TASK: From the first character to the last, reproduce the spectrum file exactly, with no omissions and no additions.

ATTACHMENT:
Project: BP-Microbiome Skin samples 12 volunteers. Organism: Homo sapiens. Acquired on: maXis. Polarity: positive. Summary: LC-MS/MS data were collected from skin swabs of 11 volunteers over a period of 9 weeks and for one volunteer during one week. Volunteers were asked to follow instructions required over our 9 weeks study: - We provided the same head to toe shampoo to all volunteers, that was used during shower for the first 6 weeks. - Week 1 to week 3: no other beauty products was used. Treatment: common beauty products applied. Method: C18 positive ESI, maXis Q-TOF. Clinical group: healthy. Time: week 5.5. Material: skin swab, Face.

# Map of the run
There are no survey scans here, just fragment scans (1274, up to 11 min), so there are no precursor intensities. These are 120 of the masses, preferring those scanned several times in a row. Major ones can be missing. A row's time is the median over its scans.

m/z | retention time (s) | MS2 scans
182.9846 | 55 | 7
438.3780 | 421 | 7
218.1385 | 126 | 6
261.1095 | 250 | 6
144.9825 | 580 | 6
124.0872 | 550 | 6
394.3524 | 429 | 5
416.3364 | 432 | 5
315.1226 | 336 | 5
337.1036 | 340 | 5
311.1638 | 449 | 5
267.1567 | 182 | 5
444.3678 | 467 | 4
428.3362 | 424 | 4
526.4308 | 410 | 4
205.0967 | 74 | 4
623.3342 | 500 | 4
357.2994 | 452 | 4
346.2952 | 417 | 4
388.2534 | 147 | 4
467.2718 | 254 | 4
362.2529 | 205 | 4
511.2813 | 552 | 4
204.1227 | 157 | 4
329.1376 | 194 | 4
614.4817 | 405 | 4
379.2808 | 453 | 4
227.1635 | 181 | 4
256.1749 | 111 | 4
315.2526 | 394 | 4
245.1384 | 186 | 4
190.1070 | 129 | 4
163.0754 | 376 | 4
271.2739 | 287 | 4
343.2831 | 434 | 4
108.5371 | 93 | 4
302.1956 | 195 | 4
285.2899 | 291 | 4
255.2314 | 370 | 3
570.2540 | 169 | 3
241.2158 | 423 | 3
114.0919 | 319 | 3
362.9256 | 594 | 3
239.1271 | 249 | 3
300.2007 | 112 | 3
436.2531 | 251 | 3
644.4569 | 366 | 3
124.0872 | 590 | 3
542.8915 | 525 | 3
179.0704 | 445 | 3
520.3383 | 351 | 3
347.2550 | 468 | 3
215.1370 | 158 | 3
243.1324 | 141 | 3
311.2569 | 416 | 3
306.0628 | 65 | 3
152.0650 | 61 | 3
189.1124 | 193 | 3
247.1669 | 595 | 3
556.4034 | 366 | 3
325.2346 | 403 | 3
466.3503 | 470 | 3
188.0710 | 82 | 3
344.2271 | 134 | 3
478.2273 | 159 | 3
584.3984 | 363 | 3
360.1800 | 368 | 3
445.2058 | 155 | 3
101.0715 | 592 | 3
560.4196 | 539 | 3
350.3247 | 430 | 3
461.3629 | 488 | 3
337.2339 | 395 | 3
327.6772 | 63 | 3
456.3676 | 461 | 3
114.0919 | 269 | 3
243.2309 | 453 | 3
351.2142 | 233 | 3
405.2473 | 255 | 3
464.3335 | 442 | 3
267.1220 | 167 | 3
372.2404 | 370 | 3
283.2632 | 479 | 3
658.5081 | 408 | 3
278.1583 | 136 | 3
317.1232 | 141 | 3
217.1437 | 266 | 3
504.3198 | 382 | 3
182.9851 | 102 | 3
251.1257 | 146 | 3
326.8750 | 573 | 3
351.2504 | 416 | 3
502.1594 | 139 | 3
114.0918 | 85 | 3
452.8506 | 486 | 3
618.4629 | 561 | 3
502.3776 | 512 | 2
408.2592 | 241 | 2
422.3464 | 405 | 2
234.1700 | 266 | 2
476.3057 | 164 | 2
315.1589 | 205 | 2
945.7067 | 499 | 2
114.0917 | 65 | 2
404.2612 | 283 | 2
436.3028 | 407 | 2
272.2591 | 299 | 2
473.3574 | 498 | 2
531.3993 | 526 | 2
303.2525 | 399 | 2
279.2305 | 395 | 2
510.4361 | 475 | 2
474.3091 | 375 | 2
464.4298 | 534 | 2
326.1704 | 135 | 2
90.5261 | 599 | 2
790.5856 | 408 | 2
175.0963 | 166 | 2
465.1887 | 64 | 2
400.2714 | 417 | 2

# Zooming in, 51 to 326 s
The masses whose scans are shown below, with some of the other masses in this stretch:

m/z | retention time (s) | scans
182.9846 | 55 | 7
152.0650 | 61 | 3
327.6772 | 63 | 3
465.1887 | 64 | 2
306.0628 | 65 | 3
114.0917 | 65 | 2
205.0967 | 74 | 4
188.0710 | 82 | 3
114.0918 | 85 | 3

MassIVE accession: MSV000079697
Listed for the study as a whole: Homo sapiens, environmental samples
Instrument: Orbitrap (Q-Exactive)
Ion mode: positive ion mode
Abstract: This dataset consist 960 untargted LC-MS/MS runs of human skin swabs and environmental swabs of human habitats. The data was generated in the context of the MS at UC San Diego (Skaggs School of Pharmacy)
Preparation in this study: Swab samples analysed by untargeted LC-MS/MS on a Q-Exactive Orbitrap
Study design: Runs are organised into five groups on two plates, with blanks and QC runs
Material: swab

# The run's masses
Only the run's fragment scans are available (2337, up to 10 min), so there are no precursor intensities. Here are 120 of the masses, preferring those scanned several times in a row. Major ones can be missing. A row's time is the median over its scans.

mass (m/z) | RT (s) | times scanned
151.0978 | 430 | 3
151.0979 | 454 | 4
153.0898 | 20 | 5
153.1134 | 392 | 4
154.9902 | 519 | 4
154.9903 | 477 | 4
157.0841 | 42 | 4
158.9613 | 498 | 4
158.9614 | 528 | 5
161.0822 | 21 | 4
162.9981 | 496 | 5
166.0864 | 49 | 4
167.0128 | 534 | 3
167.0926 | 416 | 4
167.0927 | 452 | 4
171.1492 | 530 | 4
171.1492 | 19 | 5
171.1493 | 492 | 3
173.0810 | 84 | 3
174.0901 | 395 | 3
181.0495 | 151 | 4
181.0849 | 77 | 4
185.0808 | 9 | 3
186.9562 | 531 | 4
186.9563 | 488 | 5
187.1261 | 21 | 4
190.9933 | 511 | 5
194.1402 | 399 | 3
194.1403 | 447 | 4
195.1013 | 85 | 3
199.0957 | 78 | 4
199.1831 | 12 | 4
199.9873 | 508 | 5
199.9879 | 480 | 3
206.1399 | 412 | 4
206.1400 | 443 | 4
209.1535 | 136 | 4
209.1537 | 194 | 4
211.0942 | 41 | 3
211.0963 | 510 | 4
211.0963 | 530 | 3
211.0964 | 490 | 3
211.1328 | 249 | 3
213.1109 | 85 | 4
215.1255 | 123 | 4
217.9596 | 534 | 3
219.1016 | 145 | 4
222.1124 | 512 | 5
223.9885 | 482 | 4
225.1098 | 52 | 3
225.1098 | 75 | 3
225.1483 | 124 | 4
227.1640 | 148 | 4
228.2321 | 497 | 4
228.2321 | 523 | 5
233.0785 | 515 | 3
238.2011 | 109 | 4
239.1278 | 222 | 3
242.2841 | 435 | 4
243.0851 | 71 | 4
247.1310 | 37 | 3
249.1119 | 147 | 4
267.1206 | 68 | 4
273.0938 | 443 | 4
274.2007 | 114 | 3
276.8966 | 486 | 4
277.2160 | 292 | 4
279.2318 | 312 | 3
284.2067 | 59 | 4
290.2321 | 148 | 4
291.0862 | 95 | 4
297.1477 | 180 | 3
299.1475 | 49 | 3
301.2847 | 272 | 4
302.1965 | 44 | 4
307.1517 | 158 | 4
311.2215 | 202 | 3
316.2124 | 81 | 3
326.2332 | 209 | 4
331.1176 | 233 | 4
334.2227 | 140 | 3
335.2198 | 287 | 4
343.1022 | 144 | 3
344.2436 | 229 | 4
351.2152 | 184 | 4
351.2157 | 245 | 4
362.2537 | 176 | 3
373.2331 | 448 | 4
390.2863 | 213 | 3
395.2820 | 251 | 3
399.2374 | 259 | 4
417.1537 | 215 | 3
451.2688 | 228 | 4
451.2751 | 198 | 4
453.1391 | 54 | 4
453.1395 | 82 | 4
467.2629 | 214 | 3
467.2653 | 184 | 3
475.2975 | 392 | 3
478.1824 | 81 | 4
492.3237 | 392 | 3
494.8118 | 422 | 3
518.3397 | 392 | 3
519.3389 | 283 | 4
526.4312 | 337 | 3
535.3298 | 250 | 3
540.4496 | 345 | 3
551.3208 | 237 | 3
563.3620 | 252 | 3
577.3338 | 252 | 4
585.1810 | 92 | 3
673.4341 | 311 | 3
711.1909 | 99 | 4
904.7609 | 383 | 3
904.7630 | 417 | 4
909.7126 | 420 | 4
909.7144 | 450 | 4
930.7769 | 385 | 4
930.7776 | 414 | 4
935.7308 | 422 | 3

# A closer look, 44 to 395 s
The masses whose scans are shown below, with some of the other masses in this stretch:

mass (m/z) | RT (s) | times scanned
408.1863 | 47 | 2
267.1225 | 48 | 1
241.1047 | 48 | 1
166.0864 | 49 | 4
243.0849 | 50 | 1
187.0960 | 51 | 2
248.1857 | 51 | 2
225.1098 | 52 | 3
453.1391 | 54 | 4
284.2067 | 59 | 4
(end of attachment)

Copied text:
Project: BP-Microbiome Skin samples 12 volunteers. Organism: Homo sapiens. Acquired on: maXis. Polarity: positive. Summary: LC-MS/MS data were collected from skin swabs of 11 volunteers over a period of 9 weeks and for one volunteer during one week. Volunteers were asked to follow instructions required over our 9 weeks study: - We provided the same head to toe shampoo to all volunteers, that was used during shower for the first 6 weeks. - Week 1 to week 3: no other beauty products was used. Treatment: common beauty products applied. Method: C18 positive ESI, maXis Q-TOF. Clinical group: healthy. Time: week 5.5. Material: skin swab, Face.

# Map of the run
There are no survey scans here, just fragment scans (1274, up to 11 min), so there are no precursor intensities. These are 120 of the masses, preferring those scanned several times in a row. Major ones can be missing. A row's time is the median over its scans.

m/z | retention time (s) | MS2 scans
182.9846 | 55 | 7
438.3780 | 421 | 7
218.1385 | 126 | 6
261.1095 | 250 | 6
144.9825 | 580 | 6
124.0872 | 550 | 6
394.3524 | 429 | 5
416.3364 | 432 | 5
315.1226 | 336 | 5
337.1036 | 340 | 5
311.1638 | 449 | 5
267.1567 | 182 | 5
444.3678 | 467 | 4
428.3362 | 424 | 4
526.4308 | 410 | 4
205.0967 | 74 | 4
623.3342 | 500 | 4
357.2994 | 452 | 4
346.2952 | 417 | 4
388.2534 | 147 | 4
467.2718 | 254 | 4
362.2529 | 205 | 4
511.2813 | 552 | 4
204.1227 | 157 | 4
329.1376 | 194 | 4
614.4817 | 405 | 4
379.2808 | 453 | 4
227.1635 | 181 | 4
256.1749 | 111 | 4
315.2526 | 394 | 4
245.1384 | 186 | 4
190.1070 | 129 | 4
163.0754 | 376 | 4
271.2739 | 287 | 4
343.2831 | 434 | 4
108.5371 | 93 | 4
302.1956 | 195 | 4
285.2899 | 291 | 4
255.2314 | 370 | 3
570.2540 | 169 | 3
241.2158 | 423 | 3
114.0919 | 319 | 3
362.9256 | 594 | 3
239.1271 | 249 | 3
300.2007 | 112 | 3
436.2531 | 251 | 3
644.4569 | 366 | 3
124.0872 | 590 | 3
542.8915 | 525 | 3
179.0704 | 445 | 3
520.3383 | 351 | 3
347.2550 | 468 | 3
215.1370 | 158 | 3
243.1324 | 141 | 3
311.2569 | 416 | 3
306.0628 | 65 | 3
152.0650 | 61 | 3
189.1124 | 193 | 3
247.1669 | 595 | 3
556.4034 | 366 | 3
325.2346 | 403 | 3
466.3503 | 470 | 3
188.0710 | 82 | 3
344.2271 | 134 | 3
478.2273 | 159 | 3
584.3984 | 363 | 3
360.1800 | 368 | 3
445.2058 | 155 | 3
101.0715 | 592 | 3
560.4196 | 539 | 3
350.3247 | 430 | 3
461.3629 | 488 | 3
337.2339 | 395 | 3
327.6772 | 63 | 3
456.3676 | 461 | 3
114.0919 | 269 | 3
243.2309 | 453 | 3
351.2142 | 233 | 3
405.2473 | 255 | 3
464.3335 | 442 | 3
267.1220 | 167 | 3
372.2404 | 370 | 3
283.2632 | 479 | 3
658.5081 | 408 | 3
278.1583 | 136 | 3
317.1232 | 141 | 3
217.1437 | 266 | 3
504.3198 | 382 | 3
182.9851 | 102 | 3
251.1257 | 146 | 3
326.8750 | 573 | 3
351.2504 | 416 | 3
502.1594 | 139 | 3
114.0918 | 85 | 3
452.8506 | 486 | 3
618.4629 | 561 | 3
502.3776 | 512 | 2
408.2592 | 241 | 2
422.3464 | 405 | 2
234.1700 | 266 | 2
476.3057 | 164 | 2
315.1589 | 205 | 2
945.7067 | 499 | 2
114.0917 | 65 | 2
404.2612 | 283 | 2
436.3028 | 407 | 2
272.2591 | 299 | 2
473.3574 | 498 | 2
531.3993 | 526 | 2
303.2525 | 399 | 2
279.2305 | 395 | 2
510.4361 | 475 | 2
474.3091 | 375 | 2
464.4298 | 534 | 2
326.1704 | 135 | 2
90.5261 | 599 | 2
790.5856 | 408 | 2
175.0963 | 166 | 2
465.1887 | 64 | 2
400.2714 | 417 | 2

# Zooming in, 51 to 326 s
The masses whose scans are shown below, with some of the other masses in this stretch:

m/z | retention time (s) | scans
182.9846 | 55 | 7
152.0650 | 61 | 3
327.6772 | 63 | 3
465.1887 | 64 | 2
306.0628 | 65 | 3
114.0917 | 65 | 2
205.0967 | 74 | 4
188.0710 | 82 | 3
114.0918 | 85 | 3

MassIVE accession: MSV000079697
Listed for the study as a whole: Homo sapiens, environmental samples
Instrument: Orbitrap (Q-Exactive)
Ion mode: positive ion mode
Abstract: This dataset consist 960 untargted LC-MS/MS runs of human skin swabs and environmental swabs of human habitats. The data was generated in the context of the MS at UC San Diego (Skaggs School of Pharmacy)
Preparation in this study: Swab samples analysed by untargeted LC-MS/MS on a Q-Exactive Orbitrap
Study design: Runs are organised into five groups on two plates, with blanks and QC runs
Material: swab

# The run's masses
Only the run's fragment scans are available (2337, up to 10 min), so there are no precursor intensities. Here are 120 of the masses, preferring those scanned several times in a row. Major ones can be missing. A row's time is the median over its scans.

mass (m/z) | RT (s) | times scanned
151.0978 | 430 | 3
151.0979 | 454 | 4
153.0898 | 20 | 5
153.1134 | 392 | 4
154.9902 | 519 | 4
154.9903 | 477 | 4
157.0841 | 42 | 4
158.9613 | 498 | 4
158.9614 | 528 | 5
161.0822 | 21 | 4
162.9981 | 496 | 5
166.0864 | 49 | 4
167.0128 | 534 | 3
167.0926 | 416 | 4
167.0927 | 452 | 4
171.1492 | 530 | 4
171.1492 | 19 | 5
171.1493 | 492 | 3
173.0810 | 84 | 3
174.0901 | 395 | 3
181.0495 | 151 | 4
181.0849 | 77 | 4
185.0808 | 9 | 3
186.9562 | 531 | 4
186.9563 | 488 | 5
187.1261 | 21 | 4
190.9933 | 511 | 5
194.1402 | 399 | 3
194.1403 | 447 | 4
195.1013 | 85 | 3
199.0957 | 78 | 4
199.1831 | 12 | 4
199.9873 | 508 | 5
199.9879 | 480 | 3
206.1399 | 412 | 4
206.1400 | 443 | 4
209.1535 | 136 | 4
209.1537 | 194 | 4
211.0942 | 41 | 3
211.0963 | 510 | 4
211.0963 | 530 | 3
211.0964 | 490 | 3
211.1328 | 249 | 3
213.1109 | 85 | 4
215.1255 | 123 | 4
217.9596 | 534 | 3
219.1016 | 145 | 4
222.1124 | 512 | 5
223.9885 | 482 | 4
225.1098 | 52 | 3
225.1098 | 75 | 3
225.1483 | 124 | 4
227.1640 | 148 | 4
228.2321 | 497 | 4
228.2321 | 523 | 5
233.0785 | 515 | 3
238.2011 | 109 | 4
239.1278 | 222 | 3
242.2841 | 435 | 4
243.0851 | 71 | 4
247.1310 | 37 | 3
249.1119 | 147 | 4
267.1206 | 68 | 4
273.0938 | 443 | 4
274.2007 | 114 | 3
276.8966 | 486 | 4
277.2160 | 292 | 4
279.2318 | 312 | 3
284.2067 | 59 | 4
290.2321 | 148 | 4
291.0862 | 95 | 4
297.1477 | 180 | 3
299.1475 | 49 | 3
301.2847 | 272 | 4
302.1965 | 44 | 4
307.1517 | 158 | 4
311.2215 | 202 | 3
316.2124 | 81 | 3
326.2332 | 209 | 4
331.1176 | 233 | 4
334.2227 | 140 | 3
335.2198 | 287 | 4
343.1022 | 144 | 3
344.2436 | 229 | 4
351.2152 | 184 | 4
351.2157 | 245 | 4
362.2537 | 176 | 3
373.2331 | 448 | 4
390.2863 | 213 | 3
395.2820 | 251 | 3
399.2374 | 259 | 4
417.1537 | 215 | 3
451.2688 | 228 | 4
451.2751 | 198 | 4
453.1391 | 54 | 4
453.1395 | 82 | 4
467.2629 | 214 | 3
467.2653 | 184 | 3
475.2975 | 392 | 3
478.1824 | 81 | 4
492.3237 | 392 | 3
494.8118 | 422 | 3
518.3397 | 392 | 3
519.3389 | 283 | 4
526.4312 | 337 | 3
535.3298 | 250 | 3
540.4496 | 345 | 3
551.3208 | 237 | 3
563.3620 | 252 | 3
577.3338 | 252 | 4
585.1810 | 92 | 3
673.4341 | 311 | 3
711.1909 | 99 | 4
904.7609 | 383 | 3
904.7630 | 417 | 4
909.7126 | 420 | 4
909.7144 | 450 | 4
930.7769 | 385 | 4
930.7776 | 414 | 4
935.7308 | 422 | 3

# A closer look, 44 to 395 s
The masses whose scans are shown below, with some of the other masses in this stretch:

mass (m/z) | RT (s) | times scanned
408.1863 | 47 | 2
267.1225 | 48 | 1
241.1047 | 48 | 1
166.0864 | 49 | 4
243.0849 | 50 | 1
187.0960 | 51 | 2
248.1857 | 51 | 2
225.1098 | 52 | 3
453.1391 | 54 | 4
284.2067 | 59 | 4